Their ultimate possession of these benefits is insured to them in such a manner, as warrants us to affirm and to rejoice in,

III.  Their security—

Nothing shall be permitted to rob them of their inheritance—

Sheep may perish either from internal disorders, or from outward enemies: and it should seem that the sheep of Christ also may fail of attaining eternal blessedness either through the corruptions of their own hearts, or through the assaults of their spiritual enemies. But against both these dangers their Shepherd has engaged to protect them: “they shall never perish, neither shall any pluck them out of his hand.” It is here taken for granted, that they are exposed to things, which, without the intervention of Omnipotence to prevent it, might terminate in their destruction: and every one of them feels that this is really the case. But Jesus guarantees, if I may so say, their safety: he has himself begun the good work in them, and he undertakes to perfect it: he “has laid the foundation in their hearts, and he will finish it, and bring forth the top-stone:” he has reserved heaven for them; and he will keep them for itc.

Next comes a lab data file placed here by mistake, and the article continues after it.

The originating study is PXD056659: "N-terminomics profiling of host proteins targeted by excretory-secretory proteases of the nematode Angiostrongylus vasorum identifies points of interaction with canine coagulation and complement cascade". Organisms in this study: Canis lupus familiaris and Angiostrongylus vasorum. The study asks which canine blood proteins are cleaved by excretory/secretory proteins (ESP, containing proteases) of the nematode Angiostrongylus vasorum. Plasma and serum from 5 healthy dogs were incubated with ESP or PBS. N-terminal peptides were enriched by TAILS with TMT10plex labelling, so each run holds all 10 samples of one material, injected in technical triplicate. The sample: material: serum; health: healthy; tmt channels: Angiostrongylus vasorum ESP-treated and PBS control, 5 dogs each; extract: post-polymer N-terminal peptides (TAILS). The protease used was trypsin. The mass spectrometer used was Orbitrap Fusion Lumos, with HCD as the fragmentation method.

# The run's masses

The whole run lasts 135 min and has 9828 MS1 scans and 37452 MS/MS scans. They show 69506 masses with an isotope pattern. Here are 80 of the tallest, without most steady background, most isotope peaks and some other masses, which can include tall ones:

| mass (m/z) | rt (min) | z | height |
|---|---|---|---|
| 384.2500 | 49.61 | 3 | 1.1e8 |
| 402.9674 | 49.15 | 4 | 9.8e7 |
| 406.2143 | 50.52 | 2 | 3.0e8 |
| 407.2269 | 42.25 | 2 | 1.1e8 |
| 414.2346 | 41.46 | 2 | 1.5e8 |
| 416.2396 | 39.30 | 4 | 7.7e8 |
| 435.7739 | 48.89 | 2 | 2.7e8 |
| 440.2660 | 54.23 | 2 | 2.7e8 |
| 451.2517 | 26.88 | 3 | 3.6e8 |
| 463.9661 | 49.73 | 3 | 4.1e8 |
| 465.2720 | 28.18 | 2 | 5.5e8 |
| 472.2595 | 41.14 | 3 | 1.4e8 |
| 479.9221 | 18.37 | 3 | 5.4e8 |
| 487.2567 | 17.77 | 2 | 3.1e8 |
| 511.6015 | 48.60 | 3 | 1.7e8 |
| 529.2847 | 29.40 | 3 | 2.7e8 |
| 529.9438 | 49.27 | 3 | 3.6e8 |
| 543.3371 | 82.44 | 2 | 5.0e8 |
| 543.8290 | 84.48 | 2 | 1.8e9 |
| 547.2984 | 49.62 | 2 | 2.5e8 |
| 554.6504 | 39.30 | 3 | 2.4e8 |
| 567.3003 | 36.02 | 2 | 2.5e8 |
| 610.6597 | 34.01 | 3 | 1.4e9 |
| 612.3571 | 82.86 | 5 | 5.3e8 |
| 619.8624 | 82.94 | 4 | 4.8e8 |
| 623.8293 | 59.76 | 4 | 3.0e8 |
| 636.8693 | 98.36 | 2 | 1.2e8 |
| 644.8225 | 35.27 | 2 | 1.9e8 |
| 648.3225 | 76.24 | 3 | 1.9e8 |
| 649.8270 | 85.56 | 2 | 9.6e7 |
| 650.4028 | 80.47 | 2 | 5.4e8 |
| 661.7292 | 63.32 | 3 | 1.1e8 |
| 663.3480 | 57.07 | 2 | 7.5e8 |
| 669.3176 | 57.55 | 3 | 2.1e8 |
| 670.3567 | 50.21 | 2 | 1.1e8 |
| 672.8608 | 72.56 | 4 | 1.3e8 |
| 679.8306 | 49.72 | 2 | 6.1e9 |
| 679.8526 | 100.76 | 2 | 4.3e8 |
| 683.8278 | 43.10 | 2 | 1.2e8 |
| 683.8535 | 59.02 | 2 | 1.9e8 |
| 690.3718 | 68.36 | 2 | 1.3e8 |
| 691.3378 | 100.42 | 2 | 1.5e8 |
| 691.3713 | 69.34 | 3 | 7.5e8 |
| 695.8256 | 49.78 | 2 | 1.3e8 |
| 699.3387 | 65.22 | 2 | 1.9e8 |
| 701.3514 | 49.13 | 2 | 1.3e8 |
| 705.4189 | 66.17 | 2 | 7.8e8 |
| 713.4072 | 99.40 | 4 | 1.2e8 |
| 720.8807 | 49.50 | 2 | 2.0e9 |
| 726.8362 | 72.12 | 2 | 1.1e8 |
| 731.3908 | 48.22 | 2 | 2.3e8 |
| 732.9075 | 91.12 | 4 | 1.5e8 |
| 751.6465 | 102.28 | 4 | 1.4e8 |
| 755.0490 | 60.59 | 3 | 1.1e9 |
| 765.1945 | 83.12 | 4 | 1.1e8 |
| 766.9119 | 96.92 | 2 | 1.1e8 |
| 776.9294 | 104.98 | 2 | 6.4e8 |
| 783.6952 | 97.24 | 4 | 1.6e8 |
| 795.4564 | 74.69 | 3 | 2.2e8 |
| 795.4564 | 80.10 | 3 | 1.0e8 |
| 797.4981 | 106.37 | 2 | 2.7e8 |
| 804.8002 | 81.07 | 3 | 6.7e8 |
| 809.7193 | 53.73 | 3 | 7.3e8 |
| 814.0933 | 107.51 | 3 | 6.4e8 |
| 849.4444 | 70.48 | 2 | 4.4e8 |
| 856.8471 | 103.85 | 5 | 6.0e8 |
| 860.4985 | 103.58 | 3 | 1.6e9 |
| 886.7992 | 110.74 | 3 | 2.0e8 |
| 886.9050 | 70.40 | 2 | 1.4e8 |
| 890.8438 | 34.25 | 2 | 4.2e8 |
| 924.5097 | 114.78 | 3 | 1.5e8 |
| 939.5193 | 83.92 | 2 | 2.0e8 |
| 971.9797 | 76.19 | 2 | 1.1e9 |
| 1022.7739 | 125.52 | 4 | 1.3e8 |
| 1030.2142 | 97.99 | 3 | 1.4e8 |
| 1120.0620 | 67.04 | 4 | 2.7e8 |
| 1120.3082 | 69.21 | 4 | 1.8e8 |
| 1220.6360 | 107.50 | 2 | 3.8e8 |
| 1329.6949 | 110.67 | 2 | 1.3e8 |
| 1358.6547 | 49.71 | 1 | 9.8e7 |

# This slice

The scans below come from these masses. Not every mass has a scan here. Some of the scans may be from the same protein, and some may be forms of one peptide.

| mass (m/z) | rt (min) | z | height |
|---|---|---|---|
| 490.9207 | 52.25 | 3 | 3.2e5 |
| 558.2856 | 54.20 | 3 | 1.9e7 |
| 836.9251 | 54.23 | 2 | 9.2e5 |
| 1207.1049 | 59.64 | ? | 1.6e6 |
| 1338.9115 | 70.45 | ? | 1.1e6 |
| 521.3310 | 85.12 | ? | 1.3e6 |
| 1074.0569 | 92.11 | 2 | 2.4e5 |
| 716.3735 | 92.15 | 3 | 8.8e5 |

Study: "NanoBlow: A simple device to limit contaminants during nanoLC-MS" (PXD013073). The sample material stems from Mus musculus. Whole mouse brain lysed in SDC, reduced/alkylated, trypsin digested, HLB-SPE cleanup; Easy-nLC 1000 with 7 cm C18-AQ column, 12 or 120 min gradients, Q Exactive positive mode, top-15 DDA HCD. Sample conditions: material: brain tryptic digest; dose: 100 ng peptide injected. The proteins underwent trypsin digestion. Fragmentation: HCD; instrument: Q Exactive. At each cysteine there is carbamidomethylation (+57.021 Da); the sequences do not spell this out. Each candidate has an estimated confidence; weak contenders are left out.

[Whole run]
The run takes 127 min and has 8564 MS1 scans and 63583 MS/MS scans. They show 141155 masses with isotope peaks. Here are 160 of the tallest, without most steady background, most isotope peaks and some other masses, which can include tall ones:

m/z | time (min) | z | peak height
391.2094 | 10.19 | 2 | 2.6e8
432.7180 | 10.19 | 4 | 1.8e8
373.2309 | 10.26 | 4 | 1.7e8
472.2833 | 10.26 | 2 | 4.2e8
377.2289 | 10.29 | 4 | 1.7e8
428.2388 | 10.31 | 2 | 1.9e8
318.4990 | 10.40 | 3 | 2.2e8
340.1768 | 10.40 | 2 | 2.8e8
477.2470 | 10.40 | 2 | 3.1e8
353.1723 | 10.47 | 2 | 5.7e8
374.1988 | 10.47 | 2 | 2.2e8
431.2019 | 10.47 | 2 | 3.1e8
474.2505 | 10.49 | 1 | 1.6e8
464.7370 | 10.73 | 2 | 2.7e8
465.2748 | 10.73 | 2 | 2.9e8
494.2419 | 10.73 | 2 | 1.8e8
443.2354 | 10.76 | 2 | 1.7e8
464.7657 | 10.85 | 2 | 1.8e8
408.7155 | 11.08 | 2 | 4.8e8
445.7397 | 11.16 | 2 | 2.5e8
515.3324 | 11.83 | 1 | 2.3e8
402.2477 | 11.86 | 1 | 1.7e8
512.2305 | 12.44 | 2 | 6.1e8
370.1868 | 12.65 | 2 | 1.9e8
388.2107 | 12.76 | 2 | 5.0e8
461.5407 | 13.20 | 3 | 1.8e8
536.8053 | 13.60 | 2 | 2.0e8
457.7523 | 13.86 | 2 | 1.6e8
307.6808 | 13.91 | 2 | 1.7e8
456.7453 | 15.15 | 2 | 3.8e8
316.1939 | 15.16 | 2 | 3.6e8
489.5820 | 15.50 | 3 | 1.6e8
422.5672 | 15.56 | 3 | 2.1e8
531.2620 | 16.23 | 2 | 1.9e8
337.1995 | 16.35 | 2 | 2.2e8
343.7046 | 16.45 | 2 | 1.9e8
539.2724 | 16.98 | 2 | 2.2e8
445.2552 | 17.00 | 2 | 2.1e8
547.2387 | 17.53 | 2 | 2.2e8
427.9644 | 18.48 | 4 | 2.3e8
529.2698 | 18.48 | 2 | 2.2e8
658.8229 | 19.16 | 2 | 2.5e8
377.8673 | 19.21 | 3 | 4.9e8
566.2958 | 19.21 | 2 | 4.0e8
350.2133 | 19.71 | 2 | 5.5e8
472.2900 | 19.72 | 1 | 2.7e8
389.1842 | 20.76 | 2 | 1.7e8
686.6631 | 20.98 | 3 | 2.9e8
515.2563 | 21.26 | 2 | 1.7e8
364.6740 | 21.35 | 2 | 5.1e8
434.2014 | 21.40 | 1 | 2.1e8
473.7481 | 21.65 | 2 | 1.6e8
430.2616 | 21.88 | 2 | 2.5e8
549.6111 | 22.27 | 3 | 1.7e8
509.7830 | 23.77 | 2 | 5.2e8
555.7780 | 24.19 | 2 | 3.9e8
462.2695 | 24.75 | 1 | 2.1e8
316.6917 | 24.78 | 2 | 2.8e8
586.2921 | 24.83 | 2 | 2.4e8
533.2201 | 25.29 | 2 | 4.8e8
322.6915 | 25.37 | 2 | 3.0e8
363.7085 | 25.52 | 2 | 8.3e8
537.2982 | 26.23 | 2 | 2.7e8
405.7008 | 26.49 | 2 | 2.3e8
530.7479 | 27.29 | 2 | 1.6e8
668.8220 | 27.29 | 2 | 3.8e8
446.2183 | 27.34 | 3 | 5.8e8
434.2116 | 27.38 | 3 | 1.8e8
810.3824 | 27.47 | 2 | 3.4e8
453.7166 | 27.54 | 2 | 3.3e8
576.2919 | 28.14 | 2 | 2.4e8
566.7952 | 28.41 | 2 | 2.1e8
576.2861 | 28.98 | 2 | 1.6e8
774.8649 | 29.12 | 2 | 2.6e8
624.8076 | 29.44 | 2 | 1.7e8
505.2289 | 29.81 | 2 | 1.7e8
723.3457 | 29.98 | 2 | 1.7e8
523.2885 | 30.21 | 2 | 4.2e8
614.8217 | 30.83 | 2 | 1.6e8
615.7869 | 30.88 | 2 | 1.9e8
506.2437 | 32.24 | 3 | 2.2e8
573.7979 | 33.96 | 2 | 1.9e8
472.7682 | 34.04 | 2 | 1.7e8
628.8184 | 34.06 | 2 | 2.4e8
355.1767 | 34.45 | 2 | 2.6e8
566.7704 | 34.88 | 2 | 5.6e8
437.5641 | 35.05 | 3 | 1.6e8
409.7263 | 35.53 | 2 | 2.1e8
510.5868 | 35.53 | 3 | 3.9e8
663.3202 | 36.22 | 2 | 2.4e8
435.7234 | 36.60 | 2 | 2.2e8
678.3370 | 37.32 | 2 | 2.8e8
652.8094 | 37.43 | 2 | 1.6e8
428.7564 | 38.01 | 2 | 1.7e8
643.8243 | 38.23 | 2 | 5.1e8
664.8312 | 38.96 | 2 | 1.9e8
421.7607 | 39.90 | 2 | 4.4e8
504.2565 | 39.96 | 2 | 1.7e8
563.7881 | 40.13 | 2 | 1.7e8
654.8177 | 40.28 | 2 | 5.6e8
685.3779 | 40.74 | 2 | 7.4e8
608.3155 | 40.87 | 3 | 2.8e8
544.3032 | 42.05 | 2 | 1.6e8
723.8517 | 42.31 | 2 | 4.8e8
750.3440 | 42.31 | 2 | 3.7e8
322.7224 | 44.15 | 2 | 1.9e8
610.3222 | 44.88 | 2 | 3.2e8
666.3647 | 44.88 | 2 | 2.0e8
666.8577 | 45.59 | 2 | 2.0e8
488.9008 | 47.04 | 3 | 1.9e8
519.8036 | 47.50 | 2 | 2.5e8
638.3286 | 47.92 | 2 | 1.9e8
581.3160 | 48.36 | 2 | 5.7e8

For this Jesus pledges his own veracity and his Father’s power—

It is not asserted here, that they shall never be tempted: nor is it asserted that they shall never fall: but it is asserted that they shall never perish, nor be plucked out of their Redeemer’s hand. What shall we say then? That they are at liberty to live in sin? No; there is no such license allowed them. The way in which they shall be kept from perishing, is, by giving them “grace sufficient for them,” by enabling them to “mortify the deeds of the body,” and by sanctifying them throughout “in body, soul, and spirit,” and by “bruising Satan under their feet.” In this way they shall be made “more than conquerors through Him that loved them.” And, because Jesus was about to leave his Disciples, and to commit the keeping of them to his heavenly Father, he pledges himself, that his Father also, who was infinitely above all created Powers, yea, and greater than he himself also, as man, and as Mediator, should effectually preserve them; and that no enemy should prevail against them, unless he should first overcome Jehovah himself. This then being secured to them by a promise that cannot fail, and by a power that cannot he overcome, we may congratulate the sheep of Christ in the words of their good Shepherd; “Fear not, little flock, for it is your Father’s good pleasure to give you the kingdom.”

Now because of the singular importance of this subject, we shall,

1.   Guard it against abuse—